This is one of several performances here at Maverick of contemporary composer Ned Rorem as he approaches his ninety-fourth year. In his notes on After Reading Shakespeare, Rorem says that he provided partial quotations to help the audience grasp the music intellectually. In case some of us may have forgotten the details, the contexts of these quotations are here provided.

Lear (King Lear, Act V, Scene 3): “…Thou’lt come no more, never, never, never, never, never.” These words are spoken by King Lear as he stands over the body of his beloved daughter Cordelia. He has lost all three of his daughters, and is about to die himself, undone by his own pride. The music starts with a high anguished wail and proceeds through frenetic activity, deep troubled thoughts, and a final fading moan.

Katharine (Henry V, Act V, Scene 2): “We are the makers of manners, Kate…” This is what Henry says to Katharine, a princess from France, when she declines to kiss him, since ladies in her country do not kiss gentlemen before marriage. Henry argues that he, as king in his own country, and she, as a princess, are the arbiters of what is proper. The music is short and sweet, with a gentle melody in the major mode.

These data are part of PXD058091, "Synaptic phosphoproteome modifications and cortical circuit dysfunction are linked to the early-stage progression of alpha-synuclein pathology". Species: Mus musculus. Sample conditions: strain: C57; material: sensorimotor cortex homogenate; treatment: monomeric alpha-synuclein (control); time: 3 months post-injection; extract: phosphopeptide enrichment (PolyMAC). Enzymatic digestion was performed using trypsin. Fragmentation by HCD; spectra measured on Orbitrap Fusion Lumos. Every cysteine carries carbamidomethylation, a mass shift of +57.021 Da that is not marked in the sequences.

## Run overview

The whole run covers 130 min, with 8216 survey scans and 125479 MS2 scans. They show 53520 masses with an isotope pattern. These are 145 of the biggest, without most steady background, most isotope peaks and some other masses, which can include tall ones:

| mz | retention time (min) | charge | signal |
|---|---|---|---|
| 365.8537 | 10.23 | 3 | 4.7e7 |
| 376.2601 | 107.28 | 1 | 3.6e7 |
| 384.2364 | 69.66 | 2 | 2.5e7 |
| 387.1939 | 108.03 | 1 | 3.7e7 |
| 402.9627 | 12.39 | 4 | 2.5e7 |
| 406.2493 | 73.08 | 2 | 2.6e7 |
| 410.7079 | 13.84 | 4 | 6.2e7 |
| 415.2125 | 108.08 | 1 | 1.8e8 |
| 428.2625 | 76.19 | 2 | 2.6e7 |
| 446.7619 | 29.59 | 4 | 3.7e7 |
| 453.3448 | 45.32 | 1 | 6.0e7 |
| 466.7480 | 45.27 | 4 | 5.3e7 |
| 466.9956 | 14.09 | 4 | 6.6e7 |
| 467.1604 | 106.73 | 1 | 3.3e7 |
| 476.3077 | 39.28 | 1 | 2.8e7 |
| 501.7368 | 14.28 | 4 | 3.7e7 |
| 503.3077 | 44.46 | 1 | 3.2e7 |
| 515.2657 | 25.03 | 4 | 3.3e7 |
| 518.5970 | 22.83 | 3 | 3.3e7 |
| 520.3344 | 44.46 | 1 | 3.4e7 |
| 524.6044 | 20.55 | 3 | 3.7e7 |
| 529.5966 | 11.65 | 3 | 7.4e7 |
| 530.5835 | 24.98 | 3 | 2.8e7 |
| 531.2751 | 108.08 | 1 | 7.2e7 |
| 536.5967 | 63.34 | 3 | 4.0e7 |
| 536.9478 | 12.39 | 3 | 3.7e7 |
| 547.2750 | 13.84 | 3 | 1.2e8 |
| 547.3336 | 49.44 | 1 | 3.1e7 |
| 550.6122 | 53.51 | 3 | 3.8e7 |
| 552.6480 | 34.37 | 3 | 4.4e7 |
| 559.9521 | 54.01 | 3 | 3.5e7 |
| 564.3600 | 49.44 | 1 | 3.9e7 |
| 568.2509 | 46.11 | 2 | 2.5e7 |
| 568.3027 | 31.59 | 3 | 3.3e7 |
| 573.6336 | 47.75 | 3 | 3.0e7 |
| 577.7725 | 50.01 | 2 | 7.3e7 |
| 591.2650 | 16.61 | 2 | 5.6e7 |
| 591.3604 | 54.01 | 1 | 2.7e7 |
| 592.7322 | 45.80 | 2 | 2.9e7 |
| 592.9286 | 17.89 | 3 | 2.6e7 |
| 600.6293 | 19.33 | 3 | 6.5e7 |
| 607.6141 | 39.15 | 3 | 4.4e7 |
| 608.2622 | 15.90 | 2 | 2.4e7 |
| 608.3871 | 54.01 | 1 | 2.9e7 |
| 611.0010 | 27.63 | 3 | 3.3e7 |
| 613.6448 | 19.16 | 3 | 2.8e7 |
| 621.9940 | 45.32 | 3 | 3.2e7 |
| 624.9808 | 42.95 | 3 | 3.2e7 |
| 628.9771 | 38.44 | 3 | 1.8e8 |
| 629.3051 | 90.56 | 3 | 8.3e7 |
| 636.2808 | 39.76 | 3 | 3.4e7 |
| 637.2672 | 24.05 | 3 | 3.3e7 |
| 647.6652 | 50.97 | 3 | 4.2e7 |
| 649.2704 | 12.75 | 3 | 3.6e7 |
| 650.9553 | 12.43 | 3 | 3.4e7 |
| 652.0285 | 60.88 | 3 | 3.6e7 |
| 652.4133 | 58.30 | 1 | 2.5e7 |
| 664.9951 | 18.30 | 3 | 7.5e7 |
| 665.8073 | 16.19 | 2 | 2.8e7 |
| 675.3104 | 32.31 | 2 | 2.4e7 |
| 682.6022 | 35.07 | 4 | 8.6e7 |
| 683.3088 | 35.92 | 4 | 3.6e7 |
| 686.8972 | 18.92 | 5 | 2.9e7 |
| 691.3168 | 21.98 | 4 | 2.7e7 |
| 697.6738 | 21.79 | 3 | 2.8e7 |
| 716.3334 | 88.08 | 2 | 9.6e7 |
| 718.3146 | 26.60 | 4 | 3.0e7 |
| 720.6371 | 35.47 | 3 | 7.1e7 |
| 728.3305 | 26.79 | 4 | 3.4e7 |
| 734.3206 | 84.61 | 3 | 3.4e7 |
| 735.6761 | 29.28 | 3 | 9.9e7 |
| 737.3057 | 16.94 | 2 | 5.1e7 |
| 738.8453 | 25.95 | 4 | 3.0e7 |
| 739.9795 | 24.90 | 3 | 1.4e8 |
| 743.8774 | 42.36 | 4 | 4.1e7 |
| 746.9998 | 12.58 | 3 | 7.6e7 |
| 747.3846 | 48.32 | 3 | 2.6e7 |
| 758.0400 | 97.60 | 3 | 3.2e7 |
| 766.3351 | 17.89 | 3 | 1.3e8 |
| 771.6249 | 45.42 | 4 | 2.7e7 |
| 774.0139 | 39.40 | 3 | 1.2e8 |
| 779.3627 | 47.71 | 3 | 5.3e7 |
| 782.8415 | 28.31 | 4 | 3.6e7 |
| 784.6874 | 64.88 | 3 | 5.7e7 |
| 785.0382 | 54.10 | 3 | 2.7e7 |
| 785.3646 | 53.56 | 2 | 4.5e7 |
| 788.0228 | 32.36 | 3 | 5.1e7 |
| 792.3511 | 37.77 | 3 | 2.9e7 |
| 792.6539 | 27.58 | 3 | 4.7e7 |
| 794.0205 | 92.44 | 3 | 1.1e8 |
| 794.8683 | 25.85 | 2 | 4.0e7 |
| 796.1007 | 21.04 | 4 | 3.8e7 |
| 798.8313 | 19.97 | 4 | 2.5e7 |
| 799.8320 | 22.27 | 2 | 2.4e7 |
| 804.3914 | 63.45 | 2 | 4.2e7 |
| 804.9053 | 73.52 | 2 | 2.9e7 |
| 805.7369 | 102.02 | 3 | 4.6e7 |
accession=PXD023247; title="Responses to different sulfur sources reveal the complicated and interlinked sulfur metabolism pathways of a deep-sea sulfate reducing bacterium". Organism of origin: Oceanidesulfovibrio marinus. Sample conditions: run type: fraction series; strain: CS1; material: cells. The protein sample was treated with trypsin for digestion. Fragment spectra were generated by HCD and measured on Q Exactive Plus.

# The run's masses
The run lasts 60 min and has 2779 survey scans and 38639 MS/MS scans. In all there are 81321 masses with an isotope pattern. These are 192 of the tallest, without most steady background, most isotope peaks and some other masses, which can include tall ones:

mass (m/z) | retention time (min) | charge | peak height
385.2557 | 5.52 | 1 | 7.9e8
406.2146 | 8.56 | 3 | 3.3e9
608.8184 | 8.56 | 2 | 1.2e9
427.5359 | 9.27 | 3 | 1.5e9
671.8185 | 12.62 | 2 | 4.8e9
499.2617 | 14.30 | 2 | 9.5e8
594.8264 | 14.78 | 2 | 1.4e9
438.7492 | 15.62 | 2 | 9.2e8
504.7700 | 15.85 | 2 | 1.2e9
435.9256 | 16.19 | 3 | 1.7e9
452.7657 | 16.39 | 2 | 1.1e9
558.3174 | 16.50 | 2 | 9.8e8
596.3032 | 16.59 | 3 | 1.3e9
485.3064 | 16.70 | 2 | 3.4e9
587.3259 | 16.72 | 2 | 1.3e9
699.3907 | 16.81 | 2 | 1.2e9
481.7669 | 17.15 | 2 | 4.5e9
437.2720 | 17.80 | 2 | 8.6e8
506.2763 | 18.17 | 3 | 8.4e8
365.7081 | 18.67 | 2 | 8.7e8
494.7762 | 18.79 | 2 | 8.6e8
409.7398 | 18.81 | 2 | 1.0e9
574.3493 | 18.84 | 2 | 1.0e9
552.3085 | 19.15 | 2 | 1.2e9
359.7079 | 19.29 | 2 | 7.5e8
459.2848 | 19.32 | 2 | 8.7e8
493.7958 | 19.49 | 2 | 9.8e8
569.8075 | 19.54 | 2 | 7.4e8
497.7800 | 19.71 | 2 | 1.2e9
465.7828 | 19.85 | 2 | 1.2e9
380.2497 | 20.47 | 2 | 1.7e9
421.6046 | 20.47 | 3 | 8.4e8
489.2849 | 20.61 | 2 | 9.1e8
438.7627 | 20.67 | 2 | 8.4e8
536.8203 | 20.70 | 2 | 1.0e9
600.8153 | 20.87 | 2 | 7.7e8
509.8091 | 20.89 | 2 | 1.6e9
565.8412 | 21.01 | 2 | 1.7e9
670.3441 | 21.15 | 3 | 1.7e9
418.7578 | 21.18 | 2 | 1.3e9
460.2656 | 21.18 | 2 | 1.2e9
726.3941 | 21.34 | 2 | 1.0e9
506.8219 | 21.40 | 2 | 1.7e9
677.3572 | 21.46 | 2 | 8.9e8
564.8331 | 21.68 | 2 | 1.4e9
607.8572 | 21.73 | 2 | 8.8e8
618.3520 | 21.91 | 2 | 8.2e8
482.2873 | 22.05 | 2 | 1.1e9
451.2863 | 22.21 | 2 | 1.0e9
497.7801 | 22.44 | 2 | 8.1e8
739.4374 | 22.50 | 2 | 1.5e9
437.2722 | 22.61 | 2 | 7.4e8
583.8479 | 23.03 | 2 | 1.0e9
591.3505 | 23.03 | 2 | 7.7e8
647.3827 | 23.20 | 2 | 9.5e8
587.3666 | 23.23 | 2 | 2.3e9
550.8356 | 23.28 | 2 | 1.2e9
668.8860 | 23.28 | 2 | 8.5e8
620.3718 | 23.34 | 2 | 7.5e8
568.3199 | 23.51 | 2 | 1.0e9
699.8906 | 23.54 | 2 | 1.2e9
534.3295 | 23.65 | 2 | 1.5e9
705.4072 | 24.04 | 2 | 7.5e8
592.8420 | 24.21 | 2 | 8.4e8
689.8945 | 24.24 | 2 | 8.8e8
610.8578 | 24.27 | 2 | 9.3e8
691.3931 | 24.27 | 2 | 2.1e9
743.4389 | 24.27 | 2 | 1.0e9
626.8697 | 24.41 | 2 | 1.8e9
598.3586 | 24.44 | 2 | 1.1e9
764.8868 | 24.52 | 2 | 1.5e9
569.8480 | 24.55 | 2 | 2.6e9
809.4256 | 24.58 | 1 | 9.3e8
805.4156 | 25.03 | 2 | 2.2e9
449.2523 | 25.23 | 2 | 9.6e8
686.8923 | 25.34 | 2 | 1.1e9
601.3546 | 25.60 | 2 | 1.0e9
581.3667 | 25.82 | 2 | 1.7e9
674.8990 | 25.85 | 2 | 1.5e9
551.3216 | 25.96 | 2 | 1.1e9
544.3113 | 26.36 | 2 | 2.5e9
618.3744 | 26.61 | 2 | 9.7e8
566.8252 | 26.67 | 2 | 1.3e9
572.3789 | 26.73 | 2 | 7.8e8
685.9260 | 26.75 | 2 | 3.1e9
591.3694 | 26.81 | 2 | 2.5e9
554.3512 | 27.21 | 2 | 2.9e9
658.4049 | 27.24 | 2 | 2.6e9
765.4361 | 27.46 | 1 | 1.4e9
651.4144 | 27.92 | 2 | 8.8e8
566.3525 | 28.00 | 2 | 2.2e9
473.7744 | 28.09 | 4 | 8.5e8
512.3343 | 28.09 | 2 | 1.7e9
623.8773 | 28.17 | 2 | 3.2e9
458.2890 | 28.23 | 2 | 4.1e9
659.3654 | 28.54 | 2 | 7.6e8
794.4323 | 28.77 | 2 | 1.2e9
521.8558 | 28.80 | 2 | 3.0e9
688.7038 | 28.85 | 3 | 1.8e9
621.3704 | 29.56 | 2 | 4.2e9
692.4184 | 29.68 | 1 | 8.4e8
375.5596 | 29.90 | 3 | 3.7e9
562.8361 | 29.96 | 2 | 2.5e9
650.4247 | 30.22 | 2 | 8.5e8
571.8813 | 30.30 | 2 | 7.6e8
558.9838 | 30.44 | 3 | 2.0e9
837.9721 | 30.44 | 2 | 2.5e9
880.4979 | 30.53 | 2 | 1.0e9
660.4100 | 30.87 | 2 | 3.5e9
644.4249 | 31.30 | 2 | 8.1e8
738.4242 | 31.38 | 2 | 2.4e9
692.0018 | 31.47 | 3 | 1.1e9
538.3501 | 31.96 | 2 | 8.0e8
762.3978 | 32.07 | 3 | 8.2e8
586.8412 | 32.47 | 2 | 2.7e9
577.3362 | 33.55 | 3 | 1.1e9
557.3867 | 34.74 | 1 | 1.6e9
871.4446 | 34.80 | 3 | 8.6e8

Titania and Oberon (A Midsummer Night’s Dream, Act II, Scene 1): Shakespeare’s stage direction for this scene: [Enter from one side, Oberon with his train; from the other, Titania, with hers.] Oberon is the King of the Fairies, and Titania is their Queen. In the play, they are fighting over an Indian boy whom both want. For this movement, Rorem uses pizzicato (plucked strings) to portray Oberon and his coterie, and a mellow, bowed cello line to stand for Queen Titania. They enter separately, but join forces in a passage that requires the cellist to pluck and bow at the same time.

Caliban (The Tempest, Act I, Scene 2): “…all the charms of Sycorax, toads, beetles, bats, light on you!” In this scene, Caliban (a monster) is bemoaning the fact that Prospero has come to Caliban’s island and now treats him like a slave. When Prospero says that he taught Caliban to talk, the ogre says that he is grateful only because language allows him to curse Prospero. Sycorax is Caliban’s mother, also a monster. Rorem uses short phrases with distinct pauses to portray the ogre’s stilted swearing.